very upset and confused

OK hopefully you guys will understand me

I went to the doctors today

since having this thyroid problem 3 years now I put on alot of weight. but my tests are saying should be skinny the blood results said that they will not put me on t3 that's for people who put on weight but mine is the reverse and cannot understand why the weight gain weakness in legs and arms joint pains in shouder

etc forgetfulness just feel week. now I got to pee in this large container for 24 hours more blood tests and another scan now they are thinking of taking the whole thyroid out now where before they where only going to take 1/3 of it

so my body is swollen can anyone give me some advice

do you think once I have had this thyroid taken out I will lose the weight a day become normal again and I am finding it hard :(

6 Replies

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  • I have re-read your post and see that they are considering removing your thyroid gland, so it would seem you are hyperactive.

    I am hypothyroid and others who have had hyperthyroidism will respond.

    I can understand you being confused as, usually, with hypothyroidism you gain weight (I didn't and remained the same), so I assume that sometimes a hyperactive person may also have unusual symptoms.

    Also swelling of parts of the body would usually be due to hypo-thyroidism and that's why they are going to do a 24 hours blood test.

    I am sorry and your mind must be swirling around as you've not yet been told exactly what's going on with your body.

    Don't worry too much about your weight yet and when properly diagnosed and given appropriate medication, you can then sort out your symptoms which you find very distressing, as do lots of members regarding weight.

    Get a print-out from the doctor with the ranges and post on a new question. Blood tests can help members to respond.

    Blood tests should be done as early as possible and fasting, as that's when the TSH is highest and more likely to give you a more accurate result.

  • Hi,

    Perhaps ask your doctors to write down what they are testing you for and

    why, as well as your blood test and urine sample results. People can give you more accurate feedback from this information,

    My friend had RAI treatment for Graves disease, the autoimmune form of hyperthyroidism. It took a long time to diagnose what was wrong. She put on a lot of weight for several years, before treatment, but also had bouts of being very thin when it was in remission. The medics refused to operate, saying radiation treatment is safer, but she's been more ill since then, & is now hypothyroid & undermedicated on T4. She's also developed prnicious anaemia, & is under investigation for other autoimmune & hormone issues.

    Several people have said going gluten free helps with autoimmune issues, as well as being careful to either avoid or eat certain foods.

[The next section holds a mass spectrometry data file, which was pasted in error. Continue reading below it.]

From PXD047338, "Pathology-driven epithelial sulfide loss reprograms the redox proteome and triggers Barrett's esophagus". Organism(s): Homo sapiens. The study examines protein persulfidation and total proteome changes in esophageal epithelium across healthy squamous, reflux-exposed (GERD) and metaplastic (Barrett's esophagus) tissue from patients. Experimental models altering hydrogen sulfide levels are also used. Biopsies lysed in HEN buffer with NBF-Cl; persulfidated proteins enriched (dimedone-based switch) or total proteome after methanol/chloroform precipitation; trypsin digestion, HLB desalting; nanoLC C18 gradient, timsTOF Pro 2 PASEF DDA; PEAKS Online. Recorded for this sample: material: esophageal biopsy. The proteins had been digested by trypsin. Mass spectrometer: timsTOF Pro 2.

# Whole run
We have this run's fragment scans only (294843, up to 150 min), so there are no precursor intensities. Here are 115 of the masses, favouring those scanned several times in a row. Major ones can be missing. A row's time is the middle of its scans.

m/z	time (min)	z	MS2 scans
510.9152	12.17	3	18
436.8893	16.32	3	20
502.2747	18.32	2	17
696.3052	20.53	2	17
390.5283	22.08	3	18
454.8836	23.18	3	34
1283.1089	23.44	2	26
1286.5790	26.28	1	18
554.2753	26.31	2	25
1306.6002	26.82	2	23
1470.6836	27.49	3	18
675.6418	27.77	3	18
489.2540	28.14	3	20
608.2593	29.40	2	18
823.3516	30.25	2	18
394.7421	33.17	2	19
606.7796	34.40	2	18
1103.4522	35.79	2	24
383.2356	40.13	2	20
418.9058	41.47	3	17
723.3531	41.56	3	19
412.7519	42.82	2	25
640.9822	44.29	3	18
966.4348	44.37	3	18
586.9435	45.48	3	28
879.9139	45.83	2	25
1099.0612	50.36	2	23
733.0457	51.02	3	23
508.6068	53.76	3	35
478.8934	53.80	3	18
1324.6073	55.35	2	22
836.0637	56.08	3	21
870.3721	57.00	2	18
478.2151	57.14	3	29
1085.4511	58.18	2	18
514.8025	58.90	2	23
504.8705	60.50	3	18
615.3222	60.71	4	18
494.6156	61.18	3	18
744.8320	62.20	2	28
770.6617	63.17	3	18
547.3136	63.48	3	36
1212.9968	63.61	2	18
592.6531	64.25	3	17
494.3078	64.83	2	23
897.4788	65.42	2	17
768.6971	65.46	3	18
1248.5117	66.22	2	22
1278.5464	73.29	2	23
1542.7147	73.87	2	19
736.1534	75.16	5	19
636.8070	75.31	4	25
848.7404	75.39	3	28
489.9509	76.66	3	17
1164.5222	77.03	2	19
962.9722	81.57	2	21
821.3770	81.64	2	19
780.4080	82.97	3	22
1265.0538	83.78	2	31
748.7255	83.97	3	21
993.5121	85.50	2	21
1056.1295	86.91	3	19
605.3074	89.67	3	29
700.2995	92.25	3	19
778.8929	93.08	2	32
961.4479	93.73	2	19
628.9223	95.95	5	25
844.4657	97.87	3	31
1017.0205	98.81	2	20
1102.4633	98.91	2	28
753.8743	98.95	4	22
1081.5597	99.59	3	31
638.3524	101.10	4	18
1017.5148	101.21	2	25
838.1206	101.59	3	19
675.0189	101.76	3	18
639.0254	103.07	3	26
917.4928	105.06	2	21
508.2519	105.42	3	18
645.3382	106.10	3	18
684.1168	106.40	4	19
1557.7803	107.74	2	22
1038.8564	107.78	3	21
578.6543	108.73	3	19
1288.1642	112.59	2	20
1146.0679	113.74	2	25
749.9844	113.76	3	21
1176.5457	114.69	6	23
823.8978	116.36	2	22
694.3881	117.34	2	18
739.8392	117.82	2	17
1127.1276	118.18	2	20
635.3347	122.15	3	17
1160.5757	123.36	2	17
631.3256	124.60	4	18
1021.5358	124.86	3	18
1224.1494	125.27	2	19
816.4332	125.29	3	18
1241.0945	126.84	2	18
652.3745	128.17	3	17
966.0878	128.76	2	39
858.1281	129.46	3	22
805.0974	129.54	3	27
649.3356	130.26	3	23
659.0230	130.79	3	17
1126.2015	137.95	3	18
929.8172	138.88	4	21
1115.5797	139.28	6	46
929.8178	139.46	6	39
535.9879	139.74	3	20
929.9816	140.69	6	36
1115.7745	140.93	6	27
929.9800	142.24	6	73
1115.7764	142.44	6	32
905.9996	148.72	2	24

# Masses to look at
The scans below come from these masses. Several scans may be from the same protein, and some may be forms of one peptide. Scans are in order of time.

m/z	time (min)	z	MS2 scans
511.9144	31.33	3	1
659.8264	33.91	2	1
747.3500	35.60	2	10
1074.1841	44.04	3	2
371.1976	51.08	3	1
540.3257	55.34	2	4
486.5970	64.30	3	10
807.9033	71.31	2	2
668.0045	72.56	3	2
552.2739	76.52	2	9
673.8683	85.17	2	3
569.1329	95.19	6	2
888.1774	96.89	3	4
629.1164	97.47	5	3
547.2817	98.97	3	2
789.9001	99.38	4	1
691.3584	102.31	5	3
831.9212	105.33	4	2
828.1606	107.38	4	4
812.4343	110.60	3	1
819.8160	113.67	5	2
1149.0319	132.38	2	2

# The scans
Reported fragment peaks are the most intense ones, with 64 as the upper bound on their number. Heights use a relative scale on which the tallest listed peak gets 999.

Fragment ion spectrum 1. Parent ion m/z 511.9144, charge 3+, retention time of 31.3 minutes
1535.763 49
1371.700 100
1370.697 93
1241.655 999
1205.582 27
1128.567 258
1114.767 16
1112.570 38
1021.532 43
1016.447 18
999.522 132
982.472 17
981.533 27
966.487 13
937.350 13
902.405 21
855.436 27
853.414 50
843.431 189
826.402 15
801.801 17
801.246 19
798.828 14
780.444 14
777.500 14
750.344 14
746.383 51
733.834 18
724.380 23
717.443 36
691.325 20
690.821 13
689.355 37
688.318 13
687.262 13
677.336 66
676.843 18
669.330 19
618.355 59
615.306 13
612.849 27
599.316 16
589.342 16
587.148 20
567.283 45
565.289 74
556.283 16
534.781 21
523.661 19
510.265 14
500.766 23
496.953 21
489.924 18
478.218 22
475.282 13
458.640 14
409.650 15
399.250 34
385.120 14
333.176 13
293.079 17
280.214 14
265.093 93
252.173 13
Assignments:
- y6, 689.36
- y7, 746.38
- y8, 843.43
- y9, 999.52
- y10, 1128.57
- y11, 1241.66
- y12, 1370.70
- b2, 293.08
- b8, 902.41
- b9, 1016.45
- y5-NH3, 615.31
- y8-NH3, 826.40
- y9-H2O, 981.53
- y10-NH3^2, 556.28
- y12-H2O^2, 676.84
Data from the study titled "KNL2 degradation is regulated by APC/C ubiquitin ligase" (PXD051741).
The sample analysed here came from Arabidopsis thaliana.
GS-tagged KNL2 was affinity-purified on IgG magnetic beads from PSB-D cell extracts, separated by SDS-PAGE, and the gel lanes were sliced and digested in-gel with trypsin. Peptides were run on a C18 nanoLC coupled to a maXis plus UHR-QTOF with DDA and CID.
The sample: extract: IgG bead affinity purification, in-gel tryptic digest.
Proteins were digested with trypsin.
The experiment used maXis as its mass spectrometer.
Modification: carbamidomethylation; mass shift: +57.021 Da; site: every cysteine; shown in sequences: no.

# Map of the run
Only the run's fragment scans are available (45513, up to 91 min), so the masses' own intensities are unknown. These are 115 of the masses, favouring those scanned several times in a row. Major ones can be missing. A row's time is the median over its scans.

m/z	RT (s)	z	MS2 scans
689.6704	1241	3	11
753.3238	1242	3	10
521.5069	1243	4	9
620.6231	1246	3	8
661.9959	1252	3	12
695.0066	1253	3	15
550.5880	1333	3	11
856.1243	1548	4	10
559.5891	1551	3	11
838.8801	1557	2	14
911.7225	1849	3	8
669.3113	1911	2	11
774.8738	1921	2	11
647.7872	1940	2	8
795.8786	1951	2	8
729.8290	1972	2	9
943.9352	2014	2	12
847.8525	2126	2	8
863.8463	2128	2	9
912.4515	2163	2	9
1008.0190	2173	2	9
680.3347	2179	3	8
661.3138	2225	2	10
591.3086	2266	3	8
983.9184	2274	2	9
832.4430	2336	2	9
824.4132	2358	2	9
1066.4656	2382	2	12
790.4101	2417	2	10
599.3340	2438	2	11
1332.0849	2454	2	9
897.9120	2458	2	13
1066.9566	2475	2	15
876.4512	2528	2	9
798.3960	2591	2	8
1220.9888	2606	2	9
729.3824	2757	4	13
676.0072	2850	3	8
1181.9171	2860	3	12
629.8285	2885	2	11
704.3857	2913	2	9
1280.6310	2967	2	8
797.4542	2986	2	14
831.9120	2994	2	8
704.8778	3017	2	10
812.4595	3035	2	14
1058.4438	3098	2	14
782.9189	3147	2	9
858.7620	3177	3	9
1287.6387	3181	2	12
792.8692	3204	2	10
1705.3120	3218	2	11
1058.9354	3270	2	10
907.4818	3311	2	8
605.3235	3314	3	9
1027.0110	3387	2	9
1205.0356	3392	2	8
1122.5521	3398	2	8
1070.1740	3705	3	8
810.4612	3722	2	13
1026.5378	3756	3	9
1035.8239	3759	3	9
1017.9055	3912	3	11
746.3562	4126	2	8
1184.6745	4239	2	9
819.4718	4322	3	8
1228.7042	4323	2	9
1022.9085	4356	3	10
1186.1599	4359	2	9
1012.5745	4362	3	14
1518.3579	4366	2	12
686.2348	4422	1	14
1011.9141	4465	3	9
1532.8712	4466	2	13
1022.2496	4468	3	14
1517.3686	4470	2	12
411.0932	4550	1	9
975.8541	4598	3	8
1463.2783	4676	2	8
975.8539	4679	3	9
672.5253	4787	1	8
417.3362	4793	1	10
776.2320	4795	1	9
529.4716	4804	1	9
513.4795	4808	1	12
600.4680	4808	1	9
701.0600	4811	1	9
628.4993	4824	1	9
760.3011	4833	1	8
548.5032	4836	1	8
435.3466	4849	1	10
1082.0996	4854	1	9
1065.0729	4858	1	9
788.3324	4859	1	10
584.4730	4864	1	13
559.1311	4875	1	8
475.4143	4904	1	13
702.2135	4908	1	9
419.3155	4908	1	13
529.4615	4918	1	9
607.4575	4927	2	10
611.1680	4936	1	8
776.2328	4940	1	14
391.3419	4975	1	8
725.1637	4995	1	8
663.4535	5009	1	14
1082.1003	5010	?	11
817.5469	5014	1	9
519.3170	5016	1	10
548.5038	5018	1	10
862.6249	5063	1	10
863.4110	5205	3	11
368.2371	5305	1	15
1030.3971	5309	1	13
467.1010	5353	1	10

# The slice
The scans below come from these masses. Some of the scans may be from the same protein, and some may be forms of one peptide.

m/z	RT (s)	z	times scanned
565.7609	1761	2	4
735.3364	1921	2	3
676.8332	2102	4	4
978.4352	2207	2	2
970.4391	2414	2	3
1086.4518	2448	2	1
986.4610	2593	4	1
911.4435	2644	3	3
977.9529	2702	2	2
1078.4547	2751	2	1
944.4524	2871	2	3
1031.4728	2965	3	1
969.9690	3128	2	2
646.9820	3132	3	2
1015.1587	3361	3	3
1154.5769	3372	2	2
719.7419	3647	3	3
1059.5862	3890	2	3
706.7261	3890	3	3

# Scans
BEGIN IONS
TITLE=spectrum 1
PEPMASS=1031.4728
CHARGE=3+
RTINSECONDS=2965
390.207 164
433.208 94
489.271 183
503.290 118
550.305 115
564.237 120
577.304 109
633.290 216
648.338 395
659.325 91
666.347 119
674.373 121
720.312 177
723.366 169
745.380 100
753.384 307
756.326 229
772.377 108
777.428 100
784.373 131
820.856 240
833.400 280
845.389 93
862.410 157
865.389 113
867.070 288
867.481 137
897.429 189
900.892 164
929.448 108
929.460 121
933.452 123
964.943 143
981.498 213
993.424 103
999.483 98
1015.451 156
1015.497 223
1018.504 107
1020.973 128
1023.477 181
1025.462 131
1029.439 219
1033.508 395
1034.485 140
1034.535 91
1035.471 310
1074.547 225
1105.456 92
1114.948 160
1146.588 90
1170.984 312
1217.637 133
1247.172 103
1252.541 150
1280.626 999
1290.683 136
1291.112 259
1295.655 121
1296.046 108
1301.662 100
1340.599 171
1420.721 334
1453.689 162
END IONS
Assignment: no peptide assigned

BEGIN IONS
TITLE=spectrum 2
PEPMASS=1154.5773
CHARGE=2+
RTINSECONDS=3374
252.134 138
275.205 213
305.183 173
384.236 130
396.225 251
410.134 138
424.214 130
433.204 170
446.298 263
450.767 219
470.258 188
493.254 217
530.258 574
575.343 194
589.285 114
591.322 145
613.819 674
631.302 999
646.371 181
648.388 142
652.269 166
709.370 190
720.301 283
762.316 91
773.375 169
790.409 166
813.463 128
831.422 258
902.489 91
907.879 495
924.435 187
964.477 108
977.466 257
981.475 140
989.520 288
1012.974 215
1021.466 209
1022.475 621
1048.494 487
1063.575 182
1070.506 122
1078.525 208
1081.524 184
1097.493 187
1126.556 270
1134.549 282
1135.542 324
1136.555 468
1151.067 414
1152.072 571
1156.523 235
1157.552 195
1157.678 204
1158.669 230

M*

  • ...sounds like almost the same story as mine, so many people :/

  • I agree with the other posters. Before you go under the knife, make sure it's really needed, and you're not solving the wrong problem.

    How are your adrenals and pituitary? Have they checked out all the autoimmune diseases? Do you have some sort of infection or a reaction to something, or toxicity? Cancer?

    Get good answers, investigate for yourself, and keep records so you can refer back to them as things progress.

    I also agree that diet can be a factor. Food allergies and nutrient deficiencies can wreak havoc with your health. An autoimmune Paleo diet might be worthwhile in getting your health back.

    Good luck!

  • Having suffered most of my life due to total Thyroidectomy , I would never advocate it! The problem is that removal means you will be on medication for the rest of your life. Looking back I wish I had gone to a homoeopathic doctor to right my health and find out why thyroid gone wrong. Contact British homoeopathic society and do your best to research thyroid and, most of all, what is it that ails you? How and why did thyroid go like this. And only go for surgery as an absolutely Iasr resort, is my advice. However, it is your choice. Warmest wishes to you, Thyrigia

  • Can you tell us what your thyroid problem actually is and what medication you've been given and at what dose, please.

    Are you hypothyroid or hyperthyroid i.e. is your thyroid underactive or overactive? Do you have thyroid antibodies of any kind?

    There are so many possibilities of what might be going wrong based on your description of weight gain, weakness, and forgetfulness. We really need more information to work with. :)

    Please ask at your surgery for copies of all blood tests you've had done since before you were diagnosed.

    First of all, ask if you can access blood test results online. Take proof of identity with you. You will need a passport or picture driving license. Then you need to register online with the information you are given.

    If online access isn't available from your surgery then ask for paper copies of your test results. You must ask for the numbers and the reference ranges. You don't want a sheet of paper that says "normal" next to every test.

    One you have your blood test results you should type them into a new post on here and ask for feedback.

    You might have low vitamins and minerals and they can cause lots of symptoms just on their own. So posting those results would be helpful too.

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